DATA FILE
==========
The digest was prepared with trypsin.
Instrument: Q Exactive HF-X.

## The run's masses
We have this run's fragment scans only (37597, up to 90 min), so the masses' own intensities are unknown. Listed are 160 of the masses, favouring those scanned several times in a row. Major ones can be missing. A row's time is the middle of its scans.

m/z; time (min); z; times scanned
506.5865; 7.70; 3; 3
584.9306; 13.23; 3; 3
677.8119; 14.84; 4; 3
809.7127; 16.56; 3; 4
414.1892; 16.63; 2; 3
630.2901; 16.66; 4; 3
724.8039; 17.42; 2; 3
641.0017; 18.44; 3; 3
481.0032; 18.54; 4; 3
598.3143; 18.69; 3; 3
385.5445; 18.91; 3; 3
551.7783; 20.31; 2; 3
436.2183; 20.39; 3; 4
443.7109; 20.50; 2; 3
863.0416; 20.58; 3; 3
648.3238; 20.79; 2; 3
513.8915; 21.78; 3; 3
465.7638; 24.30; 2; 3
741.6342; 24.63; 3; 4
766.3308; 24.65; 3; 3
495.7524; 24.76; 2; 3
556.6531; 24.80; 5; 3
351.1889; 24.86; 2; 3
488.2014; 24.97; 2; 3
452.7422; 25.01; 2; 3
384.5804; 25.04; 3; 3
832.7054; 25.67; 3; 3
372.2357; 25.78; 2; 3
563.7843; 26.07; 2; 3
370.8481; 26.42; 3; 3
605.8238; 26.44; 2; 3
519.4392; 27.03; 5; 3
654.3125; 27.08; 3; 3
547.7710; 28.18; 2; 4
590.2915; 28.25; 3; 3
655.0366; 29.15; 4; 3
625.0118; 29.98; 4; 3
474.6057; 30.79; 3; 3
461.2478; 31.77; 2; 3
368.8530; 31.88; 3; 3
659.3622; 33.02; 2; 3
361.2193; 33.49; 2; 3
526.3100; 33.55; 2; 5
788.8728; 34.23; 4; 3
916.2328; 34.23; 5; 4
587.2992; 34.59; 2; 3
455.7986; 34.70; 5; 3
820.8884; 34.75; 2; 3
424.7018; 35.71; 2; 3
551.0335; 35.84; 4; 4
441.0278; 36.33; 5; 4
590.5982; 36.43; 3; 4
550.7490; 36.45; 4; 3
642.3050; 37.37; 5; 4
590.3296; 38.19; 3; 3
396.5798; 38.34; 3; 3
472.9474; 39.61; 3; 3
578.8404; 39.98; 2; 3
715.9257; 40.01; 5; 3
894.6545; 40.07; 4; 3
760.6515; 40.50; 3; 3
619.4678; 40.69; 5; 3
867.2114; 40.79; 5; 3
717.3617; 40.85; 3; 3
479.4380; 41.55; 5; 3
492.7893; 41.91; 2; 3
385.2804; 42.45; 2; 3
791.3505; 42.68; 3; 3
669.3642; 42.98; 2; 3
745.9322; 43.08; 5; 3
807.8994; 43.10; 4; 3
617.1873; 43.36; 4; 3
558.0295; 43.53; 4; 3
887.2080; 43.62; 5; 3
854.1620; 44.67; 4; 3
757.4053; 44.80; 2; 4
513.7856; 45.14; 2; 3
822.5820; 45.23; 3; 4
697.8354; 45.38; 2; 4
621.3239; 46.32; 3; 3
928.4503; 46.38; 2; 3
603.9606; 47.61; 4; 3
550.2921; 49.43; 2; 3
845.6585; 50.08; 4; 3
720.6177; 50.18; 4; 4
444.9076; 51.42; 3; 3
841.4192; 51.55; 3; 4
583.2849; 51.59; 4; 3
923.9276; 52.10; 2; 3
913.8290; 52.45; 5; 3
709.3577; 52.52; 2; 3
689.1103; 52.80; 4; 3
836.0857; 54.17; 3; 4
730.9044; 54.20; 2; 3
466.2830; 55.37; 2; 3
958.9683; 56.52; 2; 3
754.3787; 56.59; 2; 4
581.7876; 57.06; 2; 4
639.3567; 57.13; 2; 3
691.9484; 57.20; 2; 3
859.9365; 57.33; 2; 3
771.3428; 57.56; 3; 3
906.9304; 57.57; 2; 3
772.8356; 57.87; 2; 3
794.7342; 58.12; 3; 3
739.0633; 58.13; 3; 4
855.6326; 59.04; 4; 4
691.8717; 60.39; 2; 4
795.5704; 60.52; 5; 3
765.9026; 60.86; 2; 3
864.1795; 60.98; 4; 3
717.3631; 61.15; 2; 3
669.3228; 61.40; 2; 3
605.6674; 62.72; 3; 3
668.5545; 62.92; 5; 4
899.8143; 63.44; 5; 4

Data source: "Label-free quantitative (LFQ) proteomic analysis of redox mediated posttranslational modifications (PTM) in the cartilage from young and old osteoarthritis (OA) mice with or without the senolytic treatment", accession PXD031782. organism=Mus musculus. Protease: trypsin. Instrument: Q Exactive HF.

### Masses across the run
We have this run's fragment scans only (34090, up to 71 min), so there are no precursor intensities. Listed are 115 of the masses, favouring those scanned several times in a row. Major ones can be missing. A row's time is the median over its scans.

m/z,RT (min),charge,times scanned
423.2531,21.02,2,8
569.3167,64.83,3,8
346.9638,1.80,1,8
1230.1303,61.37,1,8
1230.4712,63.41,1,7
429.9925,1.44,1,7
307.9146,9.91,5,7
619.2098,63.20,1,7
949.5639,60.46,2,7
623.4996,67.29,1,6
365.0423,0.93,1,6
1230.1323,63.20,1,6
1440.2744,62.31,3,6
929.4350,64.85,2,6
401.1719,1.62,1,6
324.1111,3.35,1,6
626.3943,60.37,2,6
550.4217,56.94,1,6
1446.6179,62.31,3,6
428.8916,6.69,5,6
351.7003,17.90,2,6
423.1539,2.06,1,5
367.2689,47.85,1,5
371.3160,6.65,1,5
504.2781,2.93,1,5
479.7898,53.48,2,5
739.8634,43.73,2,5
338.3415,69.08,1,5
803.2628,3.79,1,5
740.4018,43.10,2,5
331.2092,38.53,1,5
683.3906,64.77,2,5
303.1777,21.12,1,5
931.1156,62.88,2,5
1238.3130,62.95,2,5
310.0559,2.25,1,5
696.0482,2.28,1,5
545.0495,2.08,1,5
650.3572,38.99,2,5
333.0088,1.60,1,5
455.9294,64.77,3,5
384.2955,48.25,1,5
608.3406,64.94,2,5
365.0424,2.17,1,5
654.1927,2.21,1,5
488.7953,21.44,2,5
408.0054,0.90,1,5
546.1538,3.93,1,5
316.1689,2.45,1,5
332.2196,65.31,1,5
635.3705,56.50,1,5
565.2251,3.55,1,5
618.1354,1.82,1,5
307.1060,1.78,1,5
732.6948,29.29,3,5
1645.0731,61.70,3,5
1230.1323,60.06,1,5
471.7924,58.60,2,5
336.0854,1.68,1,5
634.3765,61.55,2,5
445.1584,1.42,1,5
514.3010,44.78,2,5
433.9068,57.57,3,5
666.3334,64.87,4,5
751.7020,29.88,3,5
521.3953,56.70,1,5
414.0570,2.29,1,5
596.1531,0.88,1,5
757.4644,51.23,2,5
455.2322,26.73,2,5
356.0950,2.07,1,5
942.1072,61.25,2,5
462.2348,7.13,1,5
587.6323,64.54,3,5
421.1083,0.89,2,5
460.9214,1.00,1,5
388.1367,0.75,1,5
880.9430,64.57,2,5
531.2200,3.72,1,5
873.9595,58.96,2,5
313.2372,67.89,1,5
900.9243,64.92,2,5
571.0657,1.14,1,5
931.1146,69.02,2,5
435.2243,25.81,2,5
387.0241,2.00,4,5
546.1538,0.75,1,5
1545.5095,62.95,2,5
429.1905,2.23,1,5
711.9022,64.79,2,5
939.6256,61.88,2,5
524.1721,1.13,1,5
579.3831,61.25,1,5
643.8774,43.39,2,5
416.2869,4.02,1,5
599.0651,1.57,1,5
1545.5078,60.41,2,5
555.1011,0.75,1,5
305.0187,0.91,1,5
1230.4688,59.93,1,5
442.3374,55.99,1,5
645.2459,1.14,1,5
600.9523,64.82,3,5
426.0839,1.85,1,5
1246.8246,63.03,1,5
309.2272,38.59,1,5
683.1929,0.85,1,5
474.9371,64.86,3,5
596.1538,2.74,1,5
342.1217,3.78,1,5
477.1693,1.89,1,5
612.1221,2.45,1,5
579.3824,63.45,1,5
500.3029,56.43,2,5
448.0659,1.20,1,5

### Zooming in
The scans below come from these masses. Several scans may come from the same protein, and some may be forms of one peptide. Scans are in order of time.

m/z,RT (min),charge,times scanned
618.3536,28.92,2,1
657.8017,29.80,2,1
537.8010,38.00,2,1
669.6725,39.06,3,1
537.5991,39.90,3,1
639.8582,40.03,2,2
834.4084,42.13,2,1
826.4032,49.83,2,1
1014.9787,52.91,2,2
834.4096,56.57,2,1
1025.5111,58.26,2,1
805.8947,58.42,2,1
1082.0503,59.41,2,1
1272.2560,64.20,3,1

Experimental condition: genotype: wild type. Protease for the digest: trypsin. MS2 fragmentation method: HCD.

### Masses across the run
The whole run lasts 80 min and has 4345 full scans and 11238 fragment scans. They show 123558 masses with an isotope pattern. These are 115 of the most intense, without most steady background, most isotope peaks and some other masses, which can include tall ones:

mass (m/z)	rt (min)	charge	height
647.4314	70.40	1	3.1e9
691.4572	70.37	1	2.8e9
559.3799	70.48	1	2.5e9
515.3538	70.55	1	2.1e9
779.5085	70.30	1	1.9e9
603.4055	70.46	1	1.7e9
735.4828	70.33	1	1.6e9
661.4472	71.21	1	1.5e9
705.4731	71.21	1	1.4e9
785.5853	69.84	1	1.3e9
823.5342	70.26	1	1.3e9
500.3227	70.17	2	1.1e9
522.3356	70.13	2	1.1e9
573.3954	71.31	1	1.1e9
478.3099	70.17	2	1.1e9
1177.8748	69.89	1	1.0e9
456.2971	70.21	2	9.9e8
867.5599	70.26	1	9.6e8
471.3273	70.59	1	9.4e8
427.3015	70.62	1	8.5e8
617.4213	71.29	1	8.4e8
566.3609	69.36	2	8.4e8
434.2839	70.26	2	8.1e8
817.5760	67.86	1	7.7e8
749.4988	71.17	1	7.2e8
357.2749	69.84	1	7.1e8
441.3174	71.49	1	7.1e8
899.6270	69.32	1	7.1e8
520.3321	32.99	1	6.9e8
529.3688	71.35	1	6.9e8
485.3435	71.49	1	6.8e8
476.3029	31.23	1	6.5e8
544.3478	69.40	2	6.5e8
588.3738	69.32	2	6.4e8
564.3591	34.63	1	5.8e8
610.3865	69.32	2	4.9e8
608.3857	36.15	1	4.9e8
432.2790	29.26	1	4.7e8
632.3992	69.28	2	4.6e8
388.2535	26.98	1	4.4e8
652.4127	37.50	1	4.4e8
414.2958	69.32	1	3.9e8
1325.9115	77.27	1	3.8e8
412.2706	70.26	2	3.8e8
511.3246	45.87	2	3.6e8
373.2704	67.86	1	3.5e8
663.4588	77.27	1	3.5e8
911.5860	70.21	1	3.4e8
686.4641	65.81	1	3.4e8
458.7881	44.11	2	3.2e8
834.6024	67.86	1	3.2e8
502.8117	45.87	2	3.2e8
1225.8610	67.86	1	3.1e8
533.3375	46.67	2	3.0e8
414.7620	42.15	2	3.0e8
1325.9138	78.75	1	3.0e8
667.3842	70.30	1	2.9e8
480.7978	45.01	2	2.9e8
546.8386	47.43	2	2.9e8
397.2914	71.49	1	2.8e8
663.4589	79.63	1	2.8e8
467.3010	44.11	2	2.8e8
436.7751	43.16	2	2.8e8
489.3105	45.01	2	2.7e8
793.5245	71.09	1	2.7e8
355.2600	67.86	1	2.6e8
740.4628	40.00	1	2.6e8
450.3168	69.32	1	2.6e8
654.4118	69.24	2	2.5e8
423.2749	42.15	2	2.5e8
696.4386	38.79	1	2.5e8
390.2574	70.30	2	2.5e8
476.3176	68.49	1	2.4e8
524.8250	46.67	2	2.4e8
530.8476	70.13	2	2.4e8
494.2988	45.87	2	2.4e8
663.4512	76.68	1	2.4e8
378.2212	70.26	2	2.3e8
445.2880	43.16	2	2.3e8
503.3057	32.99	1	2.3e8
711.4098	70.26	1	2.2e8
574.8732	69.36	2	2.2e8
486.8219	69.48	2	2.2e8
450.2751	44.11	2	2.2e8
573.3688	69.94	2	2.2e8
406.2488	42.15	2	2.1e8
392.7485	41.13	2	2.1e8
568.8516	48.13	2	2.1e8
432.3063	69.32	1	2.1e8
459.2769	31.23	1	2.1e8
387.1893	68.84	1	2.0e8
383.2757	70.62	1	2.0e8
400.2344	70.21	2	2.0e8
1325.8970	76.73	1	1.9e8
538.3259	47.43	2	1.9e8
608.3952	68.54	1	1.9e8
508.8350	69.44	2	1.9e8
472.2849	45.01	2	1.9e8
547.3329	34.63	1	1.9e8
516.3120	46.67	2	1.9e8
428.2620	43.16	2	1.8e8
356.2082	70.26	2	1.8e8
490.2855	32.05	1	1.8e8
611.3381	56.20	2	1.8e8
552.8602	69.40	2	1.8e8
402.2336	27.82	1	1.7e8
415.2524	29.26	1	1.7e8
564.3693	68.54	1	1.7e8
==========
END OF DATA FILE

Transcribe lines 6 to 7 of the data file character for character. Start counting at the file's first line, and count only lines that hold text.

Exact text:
506.5865; 7.70; 3; 3
584.9306; 13.23; 3; 3